And so Jesus is saying to his disciples, don’t become mixed up with the world. If you do, you’ll lose your effectiveness and persevering impact in the world. This is exactly what he’s saying because what’s he say next? Be at peace with one another.
What had just taken place back in verses 33-37? The disciples were arguing with one another about who would be the greatest among them. And Jesus says don’t get mixed up with the worlds view of greatness but instead be a servant. e at peace with one another. That’s where true greatness is found.
When the church looks more like the culture rather than Christ we lose our preserving impact in a decaying world.
When we refuse to suffer. When we refuse to sacrifice. When we fight and bicker amongst ourselves, when comfort and self is king all we end up doing is reflecting the world right back to itself. We no longer are a counter-cultural people, an outpost of the kingdom seeking to bring new life to a people dead in sin.
In this case, Jesus says I have no use for you.
I don’t think I need to convince anyone in here that we are living in a world wrought with decay.
That reality doesn’t anger me. It saddens me.
What angers me is that it doesn’t seem like the church is having a preserving impact in the culture but that the church tends to look more like the world rather than like Christ. And because of that the world continues to decay. And we’re good at pointing our fingers at the world and complaining about how messed up it is. But we really should be saying, “let’s get out there and be in the world but not of it.”
Let me bring it closer to home here. Has our surrounding community gotten better or worse in the 60 years that Calvary Baptist Church has been in existence? If we closed the doors today, would our neighborhood even notice? And what I mean by that is would it be affected by it? (Block Party)
What about your own neighborhood? How are you revealing the glory and goodness of King Jesus to your neighbors?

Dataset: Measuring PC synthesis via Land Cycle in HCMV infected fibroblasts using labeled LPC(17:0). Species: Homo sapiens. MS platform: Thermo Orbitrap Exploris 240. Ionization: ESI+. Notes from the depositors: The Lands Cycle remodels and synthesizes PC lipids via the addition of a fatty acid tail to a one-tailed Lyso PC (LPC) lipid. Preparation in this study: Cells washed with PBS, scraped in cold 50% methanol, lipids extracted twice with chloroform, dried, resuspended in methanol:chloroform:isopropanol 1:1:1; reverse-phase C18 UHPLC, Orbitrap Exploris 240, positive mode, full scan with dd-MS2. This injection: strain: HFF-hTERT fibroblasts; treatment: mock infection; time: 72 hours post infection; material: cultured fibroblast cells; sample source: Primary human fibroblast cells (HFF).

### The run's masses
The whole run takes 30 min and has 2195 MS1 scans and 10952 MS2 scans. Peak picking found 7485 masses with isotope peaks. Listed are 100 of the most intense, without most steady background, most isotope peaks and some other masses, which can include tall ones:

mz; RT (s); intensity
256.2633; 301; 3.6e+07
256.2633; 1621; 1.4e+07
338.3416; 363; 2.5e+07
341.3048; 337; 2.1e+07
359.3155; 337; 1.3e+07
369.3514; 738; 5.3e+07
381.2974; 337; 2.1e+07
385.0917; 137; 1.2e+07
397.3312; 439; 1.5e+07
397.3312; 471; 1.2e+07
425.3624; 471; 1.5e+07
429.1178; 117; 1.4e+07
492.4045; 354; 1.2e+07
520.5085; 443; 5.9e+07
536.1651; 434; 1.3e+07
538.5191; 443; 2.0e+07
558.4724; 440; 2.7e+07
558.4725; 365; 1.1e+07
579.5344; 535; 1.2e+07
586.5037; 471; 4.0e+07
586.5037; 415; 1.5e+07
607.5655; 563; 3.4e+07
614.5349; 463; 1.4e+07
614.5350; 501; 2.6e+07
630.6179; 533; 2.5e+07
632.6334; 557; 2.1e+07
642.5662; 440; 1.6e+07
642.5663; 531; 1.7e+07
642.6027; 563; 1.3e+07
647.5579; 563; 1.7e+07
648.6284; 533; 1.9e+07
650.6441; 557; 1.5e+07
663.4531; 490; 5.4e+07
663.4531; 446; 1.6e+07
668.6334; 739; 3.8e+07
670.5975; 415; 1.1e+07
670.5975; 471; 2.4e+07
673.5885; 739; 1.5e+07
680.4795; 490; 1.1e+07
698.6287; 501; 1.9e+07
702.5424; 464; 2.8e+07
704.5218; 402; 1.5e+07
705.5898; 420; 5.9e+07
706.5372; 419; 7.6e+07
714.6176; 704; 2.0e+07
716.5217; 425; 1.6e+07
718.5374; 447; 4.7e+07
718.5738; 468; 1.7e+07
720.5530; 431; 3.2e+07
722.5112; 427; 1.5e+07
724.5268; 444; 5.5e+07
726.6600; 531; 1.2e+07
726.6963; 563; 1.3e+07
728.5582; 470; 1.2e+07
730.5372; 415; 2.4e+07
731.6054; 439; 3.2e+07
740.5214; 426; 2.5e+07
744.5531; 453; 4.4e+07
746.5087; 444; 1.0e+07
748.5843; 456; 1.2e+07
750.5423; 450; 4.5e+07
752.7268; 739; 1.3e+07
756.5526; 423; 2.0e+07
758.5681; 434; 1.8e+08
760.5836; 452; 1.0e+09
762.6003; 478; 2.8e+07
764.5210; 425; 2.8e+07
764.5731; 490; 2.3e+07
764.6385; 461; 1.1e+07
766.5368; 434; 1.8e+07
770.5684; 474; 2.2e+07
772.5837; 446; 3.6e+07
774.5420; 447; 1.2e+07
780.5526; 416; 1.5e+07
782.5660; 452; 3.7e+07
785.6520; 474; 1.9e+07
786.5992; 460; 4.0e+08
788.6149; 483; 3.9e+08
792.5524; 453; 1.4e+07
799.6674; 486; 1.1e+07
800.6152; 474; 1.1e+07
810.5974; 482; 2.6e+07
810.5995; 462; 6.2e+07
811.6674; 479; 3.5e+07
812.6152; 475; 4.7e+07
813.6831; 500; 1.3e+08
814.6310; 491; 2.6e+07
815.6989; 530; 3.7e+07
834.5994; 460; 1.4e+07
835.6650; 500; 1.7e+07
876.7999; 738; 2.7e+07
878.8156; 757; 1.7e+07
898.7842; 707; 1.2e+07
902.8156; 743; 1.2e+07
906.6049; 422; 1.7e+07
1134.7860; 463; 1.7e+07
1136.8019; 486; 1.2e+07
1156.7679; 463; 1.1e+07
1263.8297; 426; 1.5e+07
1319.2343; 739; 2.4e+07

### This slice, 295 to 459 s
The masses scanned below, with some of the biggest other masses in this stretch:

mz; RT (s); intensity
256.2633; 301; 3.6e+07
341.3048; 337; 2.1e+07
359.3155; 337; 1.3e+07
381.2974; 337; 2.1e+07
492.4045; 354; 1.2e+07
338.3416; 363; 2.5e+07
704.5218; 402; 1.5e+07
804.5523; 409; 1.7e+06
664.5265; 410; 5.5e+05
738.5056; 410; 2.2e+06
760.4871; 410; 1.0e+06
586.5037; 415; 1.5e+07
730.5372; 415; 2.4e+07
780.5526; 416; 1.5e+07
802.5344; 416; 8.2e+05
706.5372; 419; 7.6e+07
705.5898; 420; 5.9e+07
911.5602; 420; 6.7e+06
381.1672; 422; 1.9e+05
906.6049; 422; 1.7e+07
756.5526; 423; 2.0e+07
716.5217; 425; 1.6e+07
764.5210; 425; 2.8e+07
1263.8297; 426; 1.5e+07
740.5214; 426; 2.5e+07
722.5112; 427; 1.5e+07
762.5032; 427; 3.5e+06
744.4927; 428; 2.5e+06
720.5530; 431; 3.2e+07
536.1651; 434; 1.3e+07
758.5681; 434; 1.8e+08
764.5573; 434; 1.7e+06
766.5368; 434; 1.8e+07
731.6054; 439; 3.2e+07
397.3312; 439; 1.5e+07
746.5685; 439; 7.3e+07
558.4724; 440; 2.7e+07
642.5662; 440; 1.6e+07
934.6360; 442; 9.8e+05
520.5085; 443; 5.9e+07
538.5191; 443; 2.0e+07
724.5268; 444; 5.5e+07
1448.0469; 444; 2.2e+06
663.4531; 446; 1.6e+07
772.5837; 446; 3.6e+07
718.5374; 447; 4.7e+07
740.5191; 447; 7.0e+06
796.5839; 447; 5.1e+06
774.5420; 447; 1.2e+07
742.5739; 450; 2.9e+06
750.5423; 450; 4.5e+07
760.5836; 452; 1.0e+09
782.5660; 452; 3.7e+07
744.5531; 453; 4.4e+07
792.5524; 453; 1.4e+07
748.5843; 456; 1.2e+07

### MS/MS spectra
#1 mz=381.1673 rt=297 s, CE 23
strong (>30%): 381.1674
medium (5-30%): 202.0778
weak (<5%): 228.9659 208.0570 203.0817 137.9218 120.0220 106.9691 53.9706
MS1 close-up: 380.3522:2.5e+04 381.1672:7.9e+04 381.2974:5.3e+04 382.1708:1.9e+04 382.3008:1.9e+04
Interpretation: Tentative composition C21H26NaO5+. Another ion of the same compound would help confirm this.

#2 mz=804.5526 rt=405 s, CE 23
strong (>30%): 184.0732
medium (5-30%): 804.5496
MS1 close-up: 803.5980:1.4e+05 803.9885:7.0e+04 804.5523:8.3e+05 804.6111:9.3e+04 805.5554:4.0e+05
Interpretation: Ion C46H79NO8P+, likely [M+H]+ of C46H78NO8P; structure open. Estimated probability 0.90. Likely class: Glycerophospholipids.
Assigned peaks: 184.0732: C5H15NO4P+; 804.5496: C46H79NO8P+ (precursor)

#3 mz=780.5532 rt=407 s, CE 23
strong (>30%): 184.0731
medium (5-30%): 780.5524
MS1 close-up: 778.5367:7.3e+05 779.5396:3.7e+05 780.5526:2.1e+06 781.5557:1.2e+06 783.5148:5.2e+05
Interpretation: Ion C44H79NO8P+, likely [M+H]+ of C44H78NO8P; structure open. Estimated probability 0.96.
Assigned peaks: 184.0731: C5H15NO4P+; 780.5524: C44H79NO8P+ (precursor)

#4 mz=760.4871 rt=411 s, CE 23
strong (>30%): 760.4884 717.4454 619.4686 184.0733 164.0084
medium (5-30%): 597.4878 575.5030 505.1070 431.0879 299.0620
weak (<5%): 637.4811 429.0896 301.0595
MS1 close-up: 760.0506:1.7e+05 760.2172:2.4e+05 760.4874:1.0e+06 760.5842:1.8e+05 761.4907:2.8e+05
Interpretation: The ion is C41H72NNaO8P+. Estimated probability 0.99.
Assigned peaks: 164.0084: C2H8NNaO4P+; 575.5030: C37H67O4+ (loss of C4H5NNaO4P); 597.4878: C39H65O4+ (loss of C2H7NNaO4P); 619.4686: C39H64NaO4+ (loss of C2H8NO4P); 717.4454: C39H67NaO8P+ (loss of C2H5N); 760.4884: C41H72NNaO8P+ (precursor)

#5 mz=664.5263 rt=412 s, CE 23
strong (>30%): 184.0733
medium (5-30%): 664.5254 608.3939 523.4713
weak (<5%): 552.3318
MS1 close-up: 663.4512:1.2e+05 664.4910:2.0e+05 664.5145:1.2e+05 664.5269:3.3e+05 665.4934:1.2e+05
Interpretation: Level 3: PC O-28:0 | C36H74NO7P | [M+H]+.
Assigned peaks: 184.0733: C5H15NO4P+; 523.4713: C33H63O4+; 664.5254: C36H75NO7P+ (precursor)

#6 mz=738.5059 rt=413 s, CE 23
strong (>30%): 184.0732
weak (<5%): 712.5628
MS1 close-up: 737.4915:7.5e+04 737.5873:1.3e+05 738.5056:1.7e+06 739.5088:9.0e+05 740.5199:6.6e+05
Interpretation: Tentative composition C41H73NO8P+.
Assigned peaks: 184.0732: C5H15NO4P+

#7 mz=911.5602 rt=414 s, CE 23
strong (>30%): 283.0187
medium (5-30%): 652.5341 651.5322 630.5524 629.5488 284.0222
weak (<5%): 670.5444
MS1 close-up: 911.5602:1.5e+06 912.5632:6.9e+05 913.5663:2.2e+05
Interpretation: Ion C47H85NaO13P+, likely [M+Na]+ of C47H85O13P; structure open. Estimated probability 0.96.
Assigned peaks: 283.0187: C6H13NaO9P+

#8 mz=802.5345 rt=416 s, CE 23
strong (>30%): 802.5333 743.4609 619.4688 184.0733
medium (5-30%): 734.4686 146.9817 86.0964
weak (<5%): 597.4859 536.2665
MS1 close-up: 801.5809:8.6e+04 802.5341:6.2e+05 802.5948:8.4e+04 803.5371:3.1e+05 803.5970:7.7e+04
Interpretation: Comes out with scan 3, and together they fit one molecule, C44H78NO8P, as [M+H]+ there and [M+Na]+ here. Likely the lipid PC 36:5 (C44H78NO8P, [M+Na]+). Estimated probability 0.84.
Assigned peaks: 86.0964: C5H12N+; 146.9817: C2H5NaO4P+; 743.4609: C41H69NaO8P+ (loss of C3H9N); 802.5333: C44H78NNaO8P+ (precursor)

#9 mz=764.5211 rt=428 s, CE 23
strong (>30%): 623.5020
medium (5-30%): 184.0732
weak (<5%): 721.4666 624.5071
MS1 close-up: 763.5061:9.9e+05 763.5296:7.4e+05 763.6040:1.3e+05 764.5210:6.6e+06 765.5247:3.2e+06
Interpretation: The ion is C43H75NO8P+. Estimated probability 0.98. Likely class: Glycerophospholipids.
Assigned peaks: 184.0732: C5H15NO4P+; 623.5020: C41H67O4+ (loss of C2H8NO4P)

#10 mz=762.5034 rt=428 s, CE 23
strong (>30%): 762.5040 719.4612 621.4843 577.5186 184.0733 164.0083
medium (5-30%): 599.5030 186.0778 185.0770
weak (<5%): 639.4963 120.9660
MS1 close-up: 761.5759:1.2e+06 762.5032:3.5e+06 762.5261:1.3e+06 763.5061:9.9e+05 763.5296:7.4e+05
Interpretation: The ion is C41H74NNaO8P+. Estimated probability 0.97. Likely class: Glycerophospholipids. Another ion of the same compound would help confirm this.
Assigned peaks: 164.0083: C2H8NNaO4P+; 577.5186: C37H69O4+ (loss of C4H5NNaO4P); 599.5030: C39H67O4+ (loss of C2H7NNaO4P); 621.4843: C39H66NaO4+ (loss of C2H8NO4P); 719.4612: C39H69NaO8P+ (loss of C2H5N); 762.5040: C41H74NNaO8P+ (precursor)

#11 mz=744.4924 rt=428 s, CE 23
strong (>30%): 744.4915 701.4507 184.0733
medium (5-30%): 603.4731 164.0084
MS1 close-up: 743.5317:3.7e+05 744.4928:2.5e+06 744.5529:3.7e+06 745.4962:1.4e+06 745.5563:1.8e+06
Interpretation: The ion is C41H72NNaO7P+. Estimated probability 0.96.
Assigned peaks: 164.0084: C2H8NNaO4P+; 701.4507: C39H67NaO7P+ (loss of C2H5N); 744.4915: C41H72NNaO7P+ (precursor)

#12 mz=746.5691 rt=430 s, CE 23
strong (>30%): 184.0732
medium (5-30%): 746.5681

Parents, let me press you here. When your kids graduate and move out what will they say when they look back that had priority in your home? What was the one thing that mattered? What was the one thing that nothing interfered with?
Will they say Jesus was primary? Jesus was uppermost. The gathering of God’s people to make much of Jesus and live as citizens of the Kingdom is what reigned supreme. Will they see God’s church, His Bride as essential to their lives, as a necessary component in the pursuit of holiness? Or will Jesus and his church be seen as merely an add on to whenever it fits in their schedule?
Brothers and sisters, when we look back over our time as members of this local church what will we say was primary? Will it be the glory of Christ? Will it be our commitment to gathering with God’s people? The gospel to the unreached? To raise up leaders to go and plant churches? To multiply and further the Kingdom of God? To pursue holiness together and take great risks to further the name of Christ? These are the weighty demands of discipleship.
God help us to be the disciples Jesus has called us to be; to take seriously the call of Christ in our lives.